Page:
Israel occupied Arab East Jerusalem in the 1967 Middle East war. It later annexed it, declaring the whole of the city as its capital. The declaration is not recognised internationally and Palestinians want it as the capital of their future state.



Israel's prime minister, Benjamin Netanyahu, has so far declined to speculate on what Trump might say.

But Israel Katz, minister of intelligence and transport, took to Twitter to reject Turkey's threat and reiterate Israel's position on the city.

"We don't take orders or accept threats from the president of Turkey," he wrote.

"There would be no more righteous or proper an historical move now than recognising Jerusalem, the Jewish people's capital for the past three thousand years, as the capital of the State of Israel."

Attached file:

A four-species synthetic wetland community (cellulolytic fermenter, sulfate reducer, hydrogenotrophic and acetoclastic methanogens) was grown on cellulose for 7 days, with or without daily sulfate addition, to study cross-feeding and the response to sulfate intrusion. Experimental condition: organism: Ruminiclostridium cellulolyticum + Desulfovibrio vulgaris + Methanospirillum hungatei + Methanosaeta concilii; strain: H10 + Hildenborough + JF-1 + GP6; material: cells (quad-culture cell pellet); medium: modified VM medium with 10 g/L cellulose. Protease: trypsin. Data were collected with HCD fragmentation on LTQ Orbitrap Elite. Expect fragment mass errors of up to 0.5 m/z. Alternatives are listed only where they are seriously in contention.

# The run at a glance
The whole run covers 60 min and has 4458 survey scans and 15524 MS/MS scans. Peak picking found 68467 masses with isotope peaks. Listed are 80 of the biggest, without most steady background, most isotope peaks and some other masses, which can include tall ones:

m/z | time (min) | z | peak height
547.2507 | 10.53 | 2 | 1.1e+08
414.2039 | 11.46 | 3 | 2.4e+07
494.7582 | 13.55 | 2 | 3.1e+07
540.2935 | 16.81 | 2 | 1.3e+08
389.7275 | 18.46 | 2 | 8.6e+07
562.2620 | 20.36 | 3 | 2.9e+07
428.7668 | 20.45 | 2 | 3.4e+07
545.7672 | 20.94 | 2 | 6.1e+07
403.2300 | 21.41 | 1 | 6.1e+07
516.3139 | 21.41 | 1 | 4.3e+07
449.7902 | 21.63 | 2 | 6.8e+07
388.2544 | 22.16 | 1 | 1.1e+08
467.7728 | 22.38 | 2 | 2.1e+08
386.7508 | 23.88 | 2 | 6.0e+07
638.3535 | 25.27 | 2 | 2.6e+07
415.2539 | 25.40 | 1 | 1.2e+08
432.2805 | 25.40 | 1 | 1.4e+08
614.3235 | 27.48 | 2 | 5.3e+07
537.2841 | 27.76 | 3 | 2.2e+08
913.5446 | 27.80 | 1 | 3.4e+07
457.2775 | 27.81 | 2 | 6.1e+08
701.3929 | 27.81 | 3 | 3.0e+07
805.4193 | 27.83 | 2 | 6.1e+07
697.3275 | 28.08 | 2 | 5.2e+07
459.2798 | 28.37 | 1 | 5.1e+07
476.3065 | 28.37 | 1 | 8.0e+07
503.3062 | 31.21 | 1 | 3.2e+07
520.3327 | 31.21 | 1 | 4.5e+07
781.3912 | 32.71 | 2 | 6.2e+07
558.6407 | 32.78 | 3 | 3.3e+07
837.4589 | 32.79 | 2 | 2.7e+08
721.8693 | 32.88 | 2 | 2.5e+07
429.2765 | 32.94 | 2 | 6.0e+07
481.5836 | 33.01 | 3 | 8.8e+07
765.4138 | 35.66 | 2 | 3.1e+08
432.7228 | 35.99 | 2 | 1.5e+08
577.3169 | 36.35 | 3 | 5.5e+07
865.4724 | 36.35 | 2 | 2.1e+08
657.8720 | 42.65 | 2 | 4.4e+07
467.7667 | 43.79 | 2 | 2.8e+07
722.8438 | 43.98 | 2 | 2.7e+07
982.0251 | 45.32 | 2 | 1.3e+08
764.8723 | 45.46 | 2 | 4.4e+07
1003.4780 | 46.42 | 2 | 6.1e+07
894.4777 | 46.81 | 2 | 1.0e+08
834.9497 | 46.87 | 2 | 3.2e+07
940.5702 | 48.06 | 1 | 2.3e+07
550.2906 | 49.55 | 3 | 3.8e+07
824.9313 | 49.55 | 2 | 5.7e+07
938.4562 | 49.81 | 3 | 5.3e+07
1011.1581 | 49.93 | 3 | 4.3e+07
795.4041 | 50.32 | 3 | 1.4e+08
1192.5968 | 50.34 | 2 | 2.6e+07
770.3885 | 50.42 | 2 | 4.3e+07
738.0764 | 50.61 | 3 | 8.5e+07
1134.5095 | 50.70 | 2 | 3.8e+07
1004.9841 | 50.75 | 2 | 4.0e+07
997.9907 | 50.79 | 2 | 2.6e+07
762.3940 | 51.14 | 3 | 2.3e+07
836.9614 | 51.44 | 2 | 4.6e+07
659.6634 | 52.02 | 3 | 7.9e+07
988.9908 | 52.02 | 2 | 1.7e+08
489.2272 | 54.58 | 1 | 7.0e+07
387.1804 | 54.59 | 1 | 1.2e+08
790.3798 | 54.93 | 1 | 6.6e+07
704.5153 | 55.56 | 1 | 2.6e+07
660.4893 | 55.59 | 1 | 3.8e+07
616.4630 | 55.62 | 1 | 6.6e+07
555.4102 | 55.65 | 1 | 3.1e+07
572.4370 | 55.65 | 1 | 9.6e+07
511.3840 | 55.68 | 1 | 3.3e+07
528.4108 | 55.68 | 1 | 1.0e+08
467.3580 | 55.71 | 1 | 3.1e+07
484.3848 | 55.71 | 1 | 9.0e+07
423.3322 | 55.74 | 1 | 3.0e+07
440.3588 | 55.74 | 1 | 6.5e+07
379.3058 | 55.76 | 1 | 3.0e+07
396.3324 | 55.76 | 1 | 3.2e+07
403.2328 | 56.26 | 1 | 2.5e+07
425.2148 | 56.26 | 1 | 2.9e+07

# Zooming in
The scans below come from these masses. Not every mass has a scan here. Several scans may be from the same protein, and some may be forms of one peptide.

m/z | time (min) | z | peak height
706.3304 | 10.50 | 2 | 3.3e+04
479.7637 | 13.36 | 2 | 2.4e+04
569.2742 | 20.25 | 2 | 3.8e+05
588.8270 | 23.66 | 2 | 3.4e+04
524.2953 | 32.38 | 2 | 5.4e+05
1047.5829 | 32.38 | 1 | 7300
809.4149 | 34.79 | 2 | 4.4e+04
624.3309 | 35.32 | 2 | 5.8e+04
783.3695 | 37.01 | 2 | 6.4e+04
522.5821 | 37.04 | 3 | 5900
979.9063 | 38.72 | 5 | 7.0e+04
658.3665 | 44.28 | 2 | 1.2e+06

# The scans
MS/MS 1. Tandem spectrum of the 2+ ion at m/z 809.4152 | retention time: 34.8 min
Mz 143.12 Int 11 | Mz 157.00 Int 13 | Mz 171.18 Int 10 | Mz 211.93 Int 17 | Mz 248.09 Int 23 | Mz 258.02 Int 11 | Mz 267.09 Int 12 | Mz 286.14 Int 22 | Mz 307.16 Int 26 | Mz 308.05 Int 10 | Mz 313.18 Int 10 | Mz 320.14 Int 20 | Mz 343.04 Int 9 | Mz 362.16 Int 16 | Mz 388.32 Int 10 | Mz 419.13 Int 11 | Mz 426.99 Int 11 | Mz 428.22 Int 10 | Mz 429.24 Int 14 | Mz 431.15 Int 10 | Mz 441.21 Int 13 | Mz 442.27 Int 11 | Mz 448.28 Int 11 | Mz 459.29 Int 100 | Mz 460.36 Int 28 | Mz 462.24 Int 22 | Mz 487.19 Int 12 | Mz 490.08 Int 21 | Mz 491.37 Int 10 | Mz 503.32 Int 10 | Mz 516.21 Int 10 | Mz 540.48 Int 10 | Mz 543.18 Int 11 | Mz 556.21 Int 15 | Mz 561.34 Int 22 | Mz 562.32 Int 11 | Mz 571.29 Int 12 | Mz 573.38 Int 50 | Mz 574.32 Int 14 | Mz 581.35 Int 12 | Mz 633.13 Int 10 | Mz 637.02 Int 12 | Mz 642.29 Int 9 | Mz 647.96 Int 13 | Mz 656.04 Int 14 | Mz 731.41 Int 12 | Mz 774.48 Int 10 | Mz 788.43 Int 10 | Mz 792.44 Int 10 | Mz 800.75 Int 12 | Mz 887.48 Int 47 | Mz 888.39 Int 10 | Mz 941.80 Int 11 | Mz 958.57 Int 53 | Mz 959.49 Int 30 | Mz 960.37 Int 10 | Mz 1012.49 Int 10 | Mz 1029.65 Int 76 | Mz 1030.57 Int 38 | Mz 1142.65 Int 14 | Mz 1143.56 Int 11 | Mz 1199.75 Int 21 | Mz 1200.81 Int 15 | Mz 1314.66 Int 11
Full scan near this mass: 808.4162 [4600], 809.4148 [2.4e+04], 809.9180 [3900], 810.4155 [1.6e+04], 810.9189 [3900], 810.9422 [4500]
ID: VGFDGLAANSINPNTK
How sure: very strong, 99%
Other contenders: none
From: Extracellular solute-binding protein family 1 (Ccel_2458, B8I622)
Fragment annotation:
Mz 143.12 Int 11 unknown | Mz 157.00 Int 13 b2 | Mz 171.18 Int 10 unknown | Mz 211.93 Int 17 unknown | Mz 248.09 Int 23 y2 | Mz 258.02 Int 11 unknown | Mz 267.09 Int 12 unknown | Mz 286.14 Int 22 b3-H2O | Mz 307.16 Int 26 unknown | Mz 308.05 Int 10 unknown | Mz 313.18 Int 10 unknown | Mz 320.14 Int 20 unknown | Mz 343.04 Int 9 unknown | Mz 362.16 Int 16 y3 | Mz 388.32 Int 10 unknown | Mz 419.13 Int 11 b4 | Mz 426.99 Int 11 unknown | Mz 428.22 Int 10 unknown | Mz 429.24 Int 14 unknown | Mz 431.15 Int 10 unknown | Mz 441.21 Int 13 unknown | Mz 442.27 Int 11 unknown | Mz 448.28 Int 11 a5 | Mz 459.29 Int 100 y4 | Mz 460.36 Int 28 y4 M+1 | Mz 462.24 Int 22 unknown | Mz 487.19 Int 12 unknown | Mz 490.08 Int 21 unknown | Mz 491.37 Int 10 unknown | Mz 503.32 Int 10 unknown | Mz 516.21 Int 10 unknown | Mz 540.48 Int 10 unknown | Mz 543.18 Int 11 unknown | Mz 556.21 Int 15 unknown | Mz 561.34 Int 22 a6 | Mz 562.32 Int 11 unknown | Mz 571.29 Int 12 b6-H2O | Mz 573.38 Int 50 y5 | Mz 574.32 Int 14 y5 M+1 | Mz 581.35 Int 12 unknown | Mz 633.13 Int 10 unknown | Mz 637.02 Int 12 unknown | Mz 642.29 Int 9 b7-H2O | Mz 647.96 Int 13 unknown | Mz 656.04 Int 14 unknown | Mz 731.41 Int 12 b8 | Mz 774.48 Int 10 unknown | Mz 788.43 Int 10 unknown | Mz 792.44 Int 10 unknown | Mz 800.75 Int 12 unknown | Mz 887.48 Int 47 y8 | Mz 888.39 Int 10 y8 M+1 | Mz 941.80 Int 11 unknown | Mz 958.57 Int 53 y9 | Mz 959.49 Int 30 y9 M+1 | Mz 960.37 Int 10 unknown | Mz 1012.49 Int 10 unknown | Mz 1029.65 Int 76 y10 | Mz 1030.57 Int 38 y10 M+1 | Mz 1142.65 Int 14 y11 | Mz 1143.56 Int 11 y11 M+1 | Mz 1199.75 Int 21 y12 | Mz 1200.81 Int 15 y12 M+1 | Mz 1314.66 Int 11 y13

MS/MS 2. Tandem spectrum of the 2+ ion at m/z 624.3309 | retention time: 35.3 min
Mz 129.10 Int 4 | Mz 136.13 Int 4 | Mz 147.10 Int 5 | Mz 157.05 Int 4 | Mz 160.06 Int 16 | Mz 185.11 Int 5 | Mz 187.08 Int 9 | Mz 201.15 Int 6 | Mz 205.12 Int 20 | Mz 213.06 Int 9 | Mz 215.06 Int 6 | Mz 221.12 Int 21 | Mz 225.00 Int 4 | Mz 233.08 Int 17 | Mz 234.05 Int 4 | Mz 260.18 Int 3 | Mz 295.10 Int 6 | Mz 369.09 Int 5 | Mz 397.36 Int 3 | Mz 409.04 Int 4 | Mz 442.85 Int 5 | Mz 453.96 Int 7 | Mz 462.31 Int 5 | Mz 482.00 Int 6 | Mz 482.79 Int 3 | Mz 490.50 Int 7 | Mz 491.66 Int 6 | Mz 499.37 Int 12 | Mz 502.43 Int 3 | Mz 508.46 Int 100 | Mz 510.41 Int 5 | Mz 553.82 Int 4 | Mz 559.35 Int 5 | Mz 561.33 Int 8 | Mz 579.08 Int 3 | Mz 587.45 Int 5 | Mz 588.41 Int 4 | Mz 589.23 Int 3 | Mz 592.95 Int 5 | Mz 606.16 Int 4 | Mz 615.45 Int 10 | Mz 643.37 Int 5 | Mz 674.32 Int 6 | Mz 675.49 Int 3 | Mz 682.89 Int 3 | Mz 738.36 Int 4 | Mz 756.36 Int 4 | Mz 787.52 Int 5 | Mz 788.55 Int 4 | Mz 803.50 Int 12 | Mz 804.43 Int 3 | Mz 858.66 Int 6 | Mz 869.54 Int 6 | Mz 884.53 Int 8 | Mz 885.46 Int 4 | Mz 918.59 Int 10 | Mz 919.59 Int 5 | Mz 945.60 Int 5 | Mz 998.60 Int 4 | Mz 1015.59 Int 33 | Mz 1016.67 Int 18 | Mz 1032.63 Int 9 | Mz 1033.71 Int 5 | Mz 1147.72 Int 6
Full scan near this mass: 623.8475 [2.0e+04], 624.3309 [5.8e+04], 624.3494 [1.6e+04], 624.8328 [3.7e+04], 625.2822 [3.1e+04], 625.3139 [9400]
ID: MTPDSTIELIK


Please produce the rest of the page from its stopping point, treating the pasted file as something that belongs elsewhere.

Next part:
'Playing with fire'

Two US officials said on condition of anonymity that news of the plan to recognise Jerusalem as Israel's capital had kicked up resistance from the State Department's Near Eastern Affairs bureau (NEA), which deals with the region.

"Senior (officials) in NEA and a number of ambassadors from the region expressed their deep concern about doing this," said one official, saying that the concerns focused on "security".

The State Department referred questions to the White House. The White House did not immediately respond to requests for comment.

A fourth US official said the consensus on recognition of Jerusalem as Israel's capital was that it would risk triggering a backlash against Israel, and also potentially against US interests in the Middle East.

A fifth US official said concerns of Palestinian and other Arab leaders about endorsing Israel's claim to Jerusalem were being taken into account, but no final decisions had been made.